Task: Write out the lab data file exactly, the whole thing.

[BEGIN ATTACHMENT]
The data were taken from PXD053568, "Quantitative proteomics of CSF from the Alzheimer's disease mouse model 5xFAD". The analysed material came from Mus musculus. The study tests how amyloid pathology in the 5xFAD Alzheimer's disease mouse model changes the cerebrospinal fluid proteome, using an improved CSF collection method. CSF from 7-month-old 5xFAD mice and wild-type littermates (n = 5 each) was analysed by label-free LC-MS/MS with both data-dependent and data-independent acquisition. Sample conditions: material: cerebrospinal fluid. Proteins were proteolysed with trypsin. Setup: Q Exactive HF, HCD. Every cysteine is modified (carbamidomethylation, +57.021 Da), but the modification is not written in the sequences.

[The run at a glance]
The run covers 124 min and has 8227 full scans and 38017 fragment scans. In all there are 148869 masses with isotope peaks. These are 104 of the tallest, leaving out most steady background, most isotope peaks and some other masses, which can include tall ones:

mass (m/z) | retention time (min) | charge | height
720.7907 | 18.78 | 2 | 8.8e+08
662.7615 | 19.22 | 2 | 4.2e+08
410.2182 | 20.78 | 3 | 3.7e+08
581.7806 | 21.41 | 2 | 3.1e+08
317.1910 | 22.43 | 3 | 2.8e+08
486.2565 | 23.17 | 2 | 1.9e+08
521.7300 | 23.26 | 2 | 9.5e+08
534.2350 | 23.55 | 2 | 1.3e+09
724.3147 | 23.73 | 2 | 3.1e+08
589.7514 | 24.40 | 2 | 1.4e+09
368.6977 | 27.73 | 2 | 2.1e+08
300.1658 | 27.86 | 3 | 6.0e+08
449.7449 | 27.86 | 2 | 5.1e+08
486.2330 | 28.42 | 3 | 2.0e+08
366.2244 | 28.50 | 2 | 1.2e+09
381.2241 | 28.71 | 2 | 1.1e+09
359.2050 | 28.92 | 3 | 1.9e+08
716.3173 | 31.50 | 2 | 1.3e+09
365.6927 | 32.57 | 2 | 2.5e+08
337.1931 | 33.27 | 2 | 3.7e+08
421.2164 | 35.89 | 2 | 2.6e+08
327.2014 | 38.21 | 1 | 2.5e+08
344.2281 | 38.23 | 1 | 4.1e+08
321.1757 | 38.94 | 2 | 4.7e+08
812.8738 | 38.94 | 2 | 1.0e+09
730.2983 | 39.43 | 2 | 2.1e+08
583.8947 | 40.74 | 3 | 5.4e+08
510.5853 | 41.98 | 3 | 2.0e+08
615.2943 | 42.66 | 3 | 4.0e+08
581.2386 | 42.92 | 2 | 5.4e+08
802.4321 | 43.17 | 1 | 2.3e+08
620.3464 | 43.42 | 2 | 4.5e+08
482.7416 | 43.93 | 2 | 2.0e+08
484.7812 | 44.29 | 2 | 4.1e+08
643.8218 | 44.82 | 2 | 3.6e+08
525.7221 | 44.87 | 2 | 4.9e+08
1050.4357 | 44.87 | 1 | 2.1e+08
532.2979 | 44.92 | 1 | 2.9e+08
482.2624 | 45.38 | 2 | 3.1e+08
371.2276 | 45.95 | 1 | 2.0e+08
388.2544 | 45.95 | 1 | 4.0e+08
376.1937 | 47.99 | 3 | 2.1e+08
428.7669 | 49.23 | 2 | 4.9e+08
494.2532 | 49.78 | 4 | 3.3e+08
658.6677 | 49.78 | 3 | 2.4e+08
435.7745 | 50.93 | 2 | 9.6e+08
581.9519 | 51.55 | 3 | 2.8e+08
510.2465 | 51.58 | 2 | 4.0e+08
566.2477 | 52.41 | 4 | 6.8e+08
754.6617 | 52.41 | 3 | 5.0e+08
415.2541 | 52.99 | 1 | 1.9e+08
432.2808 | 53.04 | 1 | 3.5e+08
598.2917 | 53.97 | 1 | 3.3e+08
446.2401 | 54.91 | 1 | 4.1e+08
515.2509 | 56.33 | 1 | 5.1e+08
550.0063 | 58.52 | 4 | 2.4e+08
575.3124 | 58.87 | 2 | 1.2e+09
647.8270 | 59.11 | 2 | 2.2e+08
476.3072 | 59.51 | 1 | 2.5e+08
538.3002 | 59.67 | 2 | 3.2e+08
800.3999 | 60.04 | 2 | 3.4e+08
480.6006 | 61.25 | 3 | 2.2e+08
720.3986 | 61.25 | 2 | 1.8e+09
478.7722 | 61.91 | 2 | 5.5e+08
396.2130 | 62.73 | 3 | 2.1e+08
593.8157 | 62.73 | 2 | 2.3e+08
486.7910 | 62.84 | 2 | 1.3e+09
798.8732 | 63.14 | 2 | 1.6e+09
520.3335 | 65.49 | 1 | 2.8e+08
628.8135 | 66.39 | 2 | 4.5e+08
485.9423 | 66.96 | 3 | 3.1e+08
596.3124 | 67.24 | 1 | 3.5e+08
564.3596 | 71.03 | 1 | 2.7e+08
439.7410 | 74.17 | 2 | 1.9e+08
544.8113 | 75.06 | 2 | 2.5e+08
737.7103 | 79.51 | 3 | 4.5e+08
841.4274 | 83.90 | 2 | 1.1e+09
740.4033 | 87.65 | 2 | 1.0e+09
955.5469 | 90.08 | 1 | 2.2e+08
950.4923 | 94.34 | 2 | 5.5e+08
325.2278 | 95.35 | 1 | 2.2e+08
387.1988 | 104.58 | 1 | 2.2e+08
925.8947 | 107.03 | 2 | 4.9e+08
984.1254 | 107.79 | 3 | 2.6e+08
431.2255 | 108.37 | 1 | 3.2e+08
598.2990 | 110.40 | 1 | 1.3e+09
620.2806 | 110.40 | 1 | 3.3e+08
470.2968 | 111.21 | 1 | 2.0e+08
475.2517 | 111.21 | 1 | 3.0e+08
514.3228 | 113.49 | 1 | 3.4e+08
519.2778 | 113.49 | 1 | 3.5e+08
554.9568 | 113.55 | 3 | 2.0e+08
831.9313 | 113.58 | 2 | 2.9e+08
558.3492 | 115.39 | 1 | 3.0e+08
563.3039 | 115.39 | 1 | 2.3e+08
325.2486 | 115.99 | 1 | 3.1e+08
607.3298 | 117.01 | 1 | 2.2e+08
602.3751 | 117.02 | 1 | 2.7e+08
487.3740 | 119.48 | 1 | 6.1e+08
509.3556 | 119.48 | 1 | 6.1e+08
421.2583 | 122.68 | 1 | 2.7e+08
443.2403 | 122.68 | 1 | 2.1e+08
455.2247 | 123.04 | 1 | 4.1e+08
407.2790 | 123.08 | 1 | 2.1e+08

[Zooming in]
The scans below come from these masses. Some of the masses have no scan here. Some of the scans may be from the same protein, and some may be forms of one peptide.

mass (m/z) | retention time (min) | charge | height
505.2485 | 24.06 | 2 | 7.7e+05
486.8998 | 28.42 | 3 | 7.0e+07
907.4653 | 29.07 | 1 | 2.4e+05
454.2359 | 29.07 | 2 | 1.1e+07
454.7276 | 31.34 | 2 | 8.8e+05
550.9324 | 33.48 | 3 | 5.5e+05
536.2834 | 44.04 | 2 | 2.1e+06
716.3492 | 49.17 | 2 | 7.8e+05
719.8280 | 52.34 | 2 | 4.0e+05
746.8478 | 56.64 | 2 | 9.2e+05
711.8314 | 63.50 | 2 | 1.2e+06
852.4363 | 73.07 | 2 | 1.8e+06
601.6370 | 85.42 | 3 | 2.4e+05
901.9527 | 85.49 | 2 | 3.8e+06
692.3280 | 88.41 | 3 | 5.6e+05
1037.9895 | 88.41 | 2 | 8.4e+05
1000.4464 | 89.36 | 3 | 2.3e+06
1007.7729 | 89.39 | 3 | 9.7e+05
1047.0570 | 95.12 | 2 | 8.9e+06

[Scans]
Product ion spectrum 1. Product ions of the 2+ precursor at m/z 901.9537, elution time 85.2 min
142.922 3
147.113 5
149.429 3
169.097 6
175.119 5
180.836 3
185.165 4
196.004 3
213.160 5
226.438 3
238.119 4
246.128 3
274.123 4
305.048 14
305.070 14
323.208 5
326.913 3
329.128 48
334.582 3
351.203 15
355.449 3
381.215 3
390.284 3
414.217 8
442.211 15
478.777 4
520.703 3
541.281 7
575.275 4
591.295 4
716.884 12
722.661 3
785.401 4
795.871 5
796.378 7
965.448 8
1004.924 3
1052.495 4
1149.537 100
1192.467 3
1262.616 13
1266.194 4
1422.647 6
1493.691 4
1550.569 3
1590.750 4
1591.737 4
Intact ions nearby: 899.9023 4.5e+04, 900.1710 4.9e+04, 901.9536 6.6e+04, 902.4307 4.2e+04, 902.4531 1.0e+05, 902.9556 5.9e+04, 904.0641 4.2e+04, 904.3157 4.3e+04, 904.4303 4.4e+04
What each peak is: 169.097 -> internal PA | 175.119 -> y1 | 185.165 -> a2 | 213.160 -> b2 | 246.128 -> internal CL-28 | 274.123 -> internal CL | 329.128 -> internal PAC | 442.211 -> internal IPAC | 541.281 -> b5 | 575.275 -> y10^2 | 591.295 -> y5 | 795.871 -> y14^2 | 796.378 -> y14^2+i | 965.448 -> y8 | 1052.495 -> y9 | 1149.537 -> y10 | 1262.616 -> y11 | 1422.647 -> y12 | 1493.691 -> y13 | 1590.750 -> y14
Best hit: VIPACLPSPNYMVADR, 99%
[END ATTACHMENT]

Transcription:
The data were taken from PXD053568, "Quantitative proteomics of CSF from the Alzheimer's disease mouse model 5xFAD". The analysed material came from Mus musculus. The study tests how amyloid pathology in the 5xFAD Alzheimer's disease mouse model changes the cerebrospinal fluid proteome, using an improved CSF collection method. CSF from 7-month-old 5xFAD mice and wild-type littermates (n = 5 each) was analysed by label-free LC-MS/MS with both data-dependent and data-independent acquisition. Sample conditions: material: cerebrospinal fluid. Proteins were proteolysed with trypsin. Setup: Q Exactive HF, HCD. Every cysteine is modified (carbamidomethylation, +57.021 Da), but the modification is not written in the sequences.

[The run at a glance]
The run covers 124 min and has 8227 full scans and 38017 fragment scans. In all there are 148869 masses with isotope peaks. These are 104 of the tallest, leaving out most steady background, most isotope peaks and some other masses, which can include tall ones:

mass (m/z) | retention time (min) | charge | height
720.7907 | 18.78 | 2 | 8.8e+08
662.7615 | 19.22 | 2 | 4.2e+08
410.2182 | 20.78 | 3 | 3.7e+08
581.7806 | 21.41 | 2 | 3.1e+08
317.1910 | 22.43 | 3 | 2.8e+08
486.2565 | 23.17 | 2 | 1.9e+08
521.7300 | 23.26 | 2 | 9.5e+08
534.2350 | 23.55 | 2 | 1.3e+09
724.3147 | 23.73 | 2 | 3.1e+08
589.7514 | 24.40 | 2 | 1.4e+09
368.6977 | 27.73 | 2 | 2.1e+08
300.1658 | 27.86 | 3 | 6.0e+08
449.7449 | 27.86 | 2 | 5.1e+08
486.2330 | 28.42 | 3 | 2.0e+08
366.2244 | 28.50 | 2 | 1.2e+09
381.2241 | 28.71 | 2 | 1.1e+09
359.2050 | 28.92 | 3 | 1.9e+08
716.3173 | 31.50 | 2 | 1.3e+09
365.6927 | 32.57 | 2 | 2.5e+08
337.1931 | 33.27 | 2 | 3.7e+08
421.2164 | 35.89 | 2 | 2.6e+08
327.2014 | 38.21 | 1 | 2.5e+08
344.2281 | 38.23 | 1 | 4.1e+08
321.1757 | 38.94 | 2 | 4.7e+08
812.8738 | 38.94 | 2 | 1.0e+09
730.2983 | 39.43 | 2 | 2.1e+08
583.8947 | 40.74 | 3 | 5.4e+08
510.5853 | 41.98 | 3 | 2.0e+08
615.2943 | 42.66 | 3 | 4.0e+08
581.2386 | 42.92 | 2 | 5.4e+08
802.4321 | 43.17 | 1 | 2.3e+08
620.3464 | 43.42 | 2 | 4.5e+08
482.7416 | 43.93 | 2 | 2.0e+08
484.7812 | 44.29 | 2 | 4.1e+08
643.8218 | 44.82 | 2 | 3.6e+08
525.7221 | 44.87 | 2 | 4.9e+08
1050.4357 | 44.87 | 1 | 2.1e+08
532.2979 | 44.92 | 1 | 2.9e+08
482.2624 | 45.38 | 2 | 3.1e+08
371.2276 | 45.95 | 1 | 2.0e+08
388.2544 | 45.95 | 1 | 4.0e+08
376.1937 | 47.99 | 3 | 2.1e+08
428.7669 | 49.23 | 2 | 4.9e+08
494.2532 | 49.78 | 4 | 3.3e+08
658.6677 | 49.78 | 3 | 2.4e+08
435.7745 | 50.93 | 2 | 9.6e+08
581.9519 | 51.55 | 3 | 2.8e+08
510.2465 | 51.58 | 2 | 4.0e+08
566.2477 | 52.41 | 4 | 6.8e+08
754.6617 | 52.41 | 3 | 5.0e+08
415.2541 | 52.99 | 1 | 1.9e+08
432.2808 | 53.04 | 1 | 3.5e+08
598.2917 | 53.97 | 1 | 3.3e+08
446.2401 | 54.91 | 1 | 4.1e+08
515.2509 | 56.33 | 1 | 5.1e+08
550.0063 | 58.52 | 4 | 2.4e+08
575.3124 | 58.87 | 2 | 1.2e+09
647.8270 | 59.11 | 2 | 2.2e+08
476.3072 | 59.51 | 1 | 2.5e+08
538.3002 | 59.67 | 2 | 3.2e+08
800.3999 | 60.04 | 2 | 3.4e+08
480.6006 | 61.25 | 3 | 2.2e+08
720.3986 | 61.25 | 2 | 1.8e+09
478.7722 | 61.91 | 2 | 5.5e+08
396.2130 | 62.73 | 3 | 2.1e+08
593.8157 | 62.73 | 2 | 2.3e+08
486.7910 | 62.84 | 2 | 1.3e+09
798.8732 | 63.14 | 2 | 1.6e+09
520.3335 | 65.49 | 1 | 2.8e+08
628.8135 | 66.39 | 2 | 4.5e+08
485.9423 | 66.96 | 3 | 3.1e+08
596.3124 | 67.24 | 1 | 3.5e+08
564.3596 | 71.03 | 1 | 2.7e+08
439.7410 | 74.17 | 2 | 1.9e+08
544.8113 | 75.06 | 2 | 2.5e+08
737.7103 | 79.51 | 3 | 4.5e+08
841.4274 | 83.90 | 2 | 1.1e+09
740.4033 | 87.65 | 2 | 1.0e+09
955.5469 | 90.08 | 1 | 2.2e+08
950.4923 | 94.34 | 2 | 5.5e+08
325.2278 | 95.35 | 1 | 2.2e+08
387.1988 | 104.58 | 1 | 2.2e+08
925.8947 | 107.03 | 2 | 4.9e+08
984.1254 | 107.79 | 3 | 2.6e+08
431.2255 | 108.37 | 1 | 3.2e+08
598.2990 | 110.40 | 1 | 1.3e+09
620.2806 | 110.40 | 1 | 3.3e+08
470.2968 | 111.21 | 1 | 2.0e+08
475.2517 | 111.21 | 1 | 3.0e+08
514.3228 | 113.49 | 1 | 3.4e+08
519.2778 | 113.49 | 1 | 3.5e+08
554.9568 | 113.55 | 3 | 2.0e+08
831.9313 | 113.58 | 2 | 2.9e+08
558.3492 | 115.39 | 1 | 3.0e+08
563.3039 | 115.39 | 1 | 2.3e+08
325.2486 | 115.99 | 1 | 3.1e+08
607.3298 | 117.01 | 1 | 2.2e+08
602.3751 | 117.02 | 1 | 2.7e+08
487.3740 | 119.48 | 1 | 6.1e+08
509.3556 | 119.48 | 1 | 6.1e+08
421.2583 | 122.68 | 1 | 2.7e+08
443.2403 | 122.68 | 1 | 2.1e+08
455.2247 | 123.04 | 1 | 4.1e+08
407.2790 | 123.08 | 1 | 2.1e+08

[Zooming in]
The scans below come from these masses. Some of the masses have no scan here. Some of the scans may be from the same protein, and some may be forms of one peptide.

mass (m/z) | retention time (min) | charge | height
505.2485 | 24.06 | 2 | 7.7e+05
486.8998 | 28.42 | 3 | 7.0e+07
907.4653 | 29.07 | 1 | 2.4e+05
454.2359 | 29.07 | 2 | 1.1e+07
454.7276 | 31.34 | 2 | 8.8e+05
550.9324 | 33.48 | 3 | 5.5e+05
536.2834 | 44.04 | 2 | 2.1e+06
716.3492 | 49.17 | 2 | 7.8e+05
719.8280 | 52.34 | 2 | 4.0e+05
746.8478 | 56.64 | 2 | 9.2e+05
711.8314 | 63.50 | 2 | 1.2e+06
852.4363 | 73.07 | 2 | 1.8e+06
601.6370 | 85.42 | 3 | 2.4e+05
901.9527 | 85.49 | 2 | 3.8e+06
692.3280 | 88.41 | 3 | 5.6e+05
1037.9895 | 88.41 | 2 | 8.4e+05
1000.4464 | 89.36 | 3 | 2.3e+06
1007.7729 | 89.39 | 3 | 9.7e+05
1047.0570 | 95.12 | 2 | 8.9e+06

[Scans]
Product ion spectrum 1. Product ions of the 2+ precursor at m/z 901.9537, elution time 85.2 min
142.922 3
147.113 5
149.429 3
169.097 6
175.119 5
180.836 3
185.165 4
196.004 3
213.160 5
226.438 3
238.119 4
246.128 3
274.123 4
305.048 14
305.070 14
323.208 5
326.913 3
329.128 48
334.582 3
351.203 15
355.449 3
381.215 3
390.284 3
414.217 8
442.211 15
478.777 4
520.703 3
541.281 7
575.275 4
591.295 4
716.884 12
722.661 3
785.401 4
795.871 5
796.378 7
965.448 8
1004.924 3
1052.495 4
1149.537 100
1192.467 3
1262.616 13
1266.194 4
1422.647 6
1493.691 4
1550.569 3
1590.750 4
1591.737 4
Intact ions nearby: 899.9023 4.5e+04, 900.1710 4.9e+04, 901.9536 6.6e+04, 902.4307 4.2e+04, 902.4531 1.0e+05, 902.9556 5.9e+04, 904.0641 4.2e+04, 904.3157 4.3e+04, 904.4303 4.4e+04
What each peak is: 169.097 -> internal PA | 175.119 -> y1 | 185.165 -> a2 | 213.160 -> b2 | 246.128 -> internal CL-28 | 274.123 -> internal CL | 329.128 -> internal PAC | 442.211 -> internal IPAC | 541.281 -> b5 | 575.275 -> y10^2 | 591.295 -> y5 | 795.871 -> y14^2 | 796.378 -> y14^2+i | 965.448 -> y8 | 1052.495 -> y9 | 1149.537 -> y10 | 1262.616 -> y11 | 1422.647 -> y12 | 1493.691 -> y13 | 1590.750 -> y14
Best hit: VIPACLPSPNYMVADR, 99%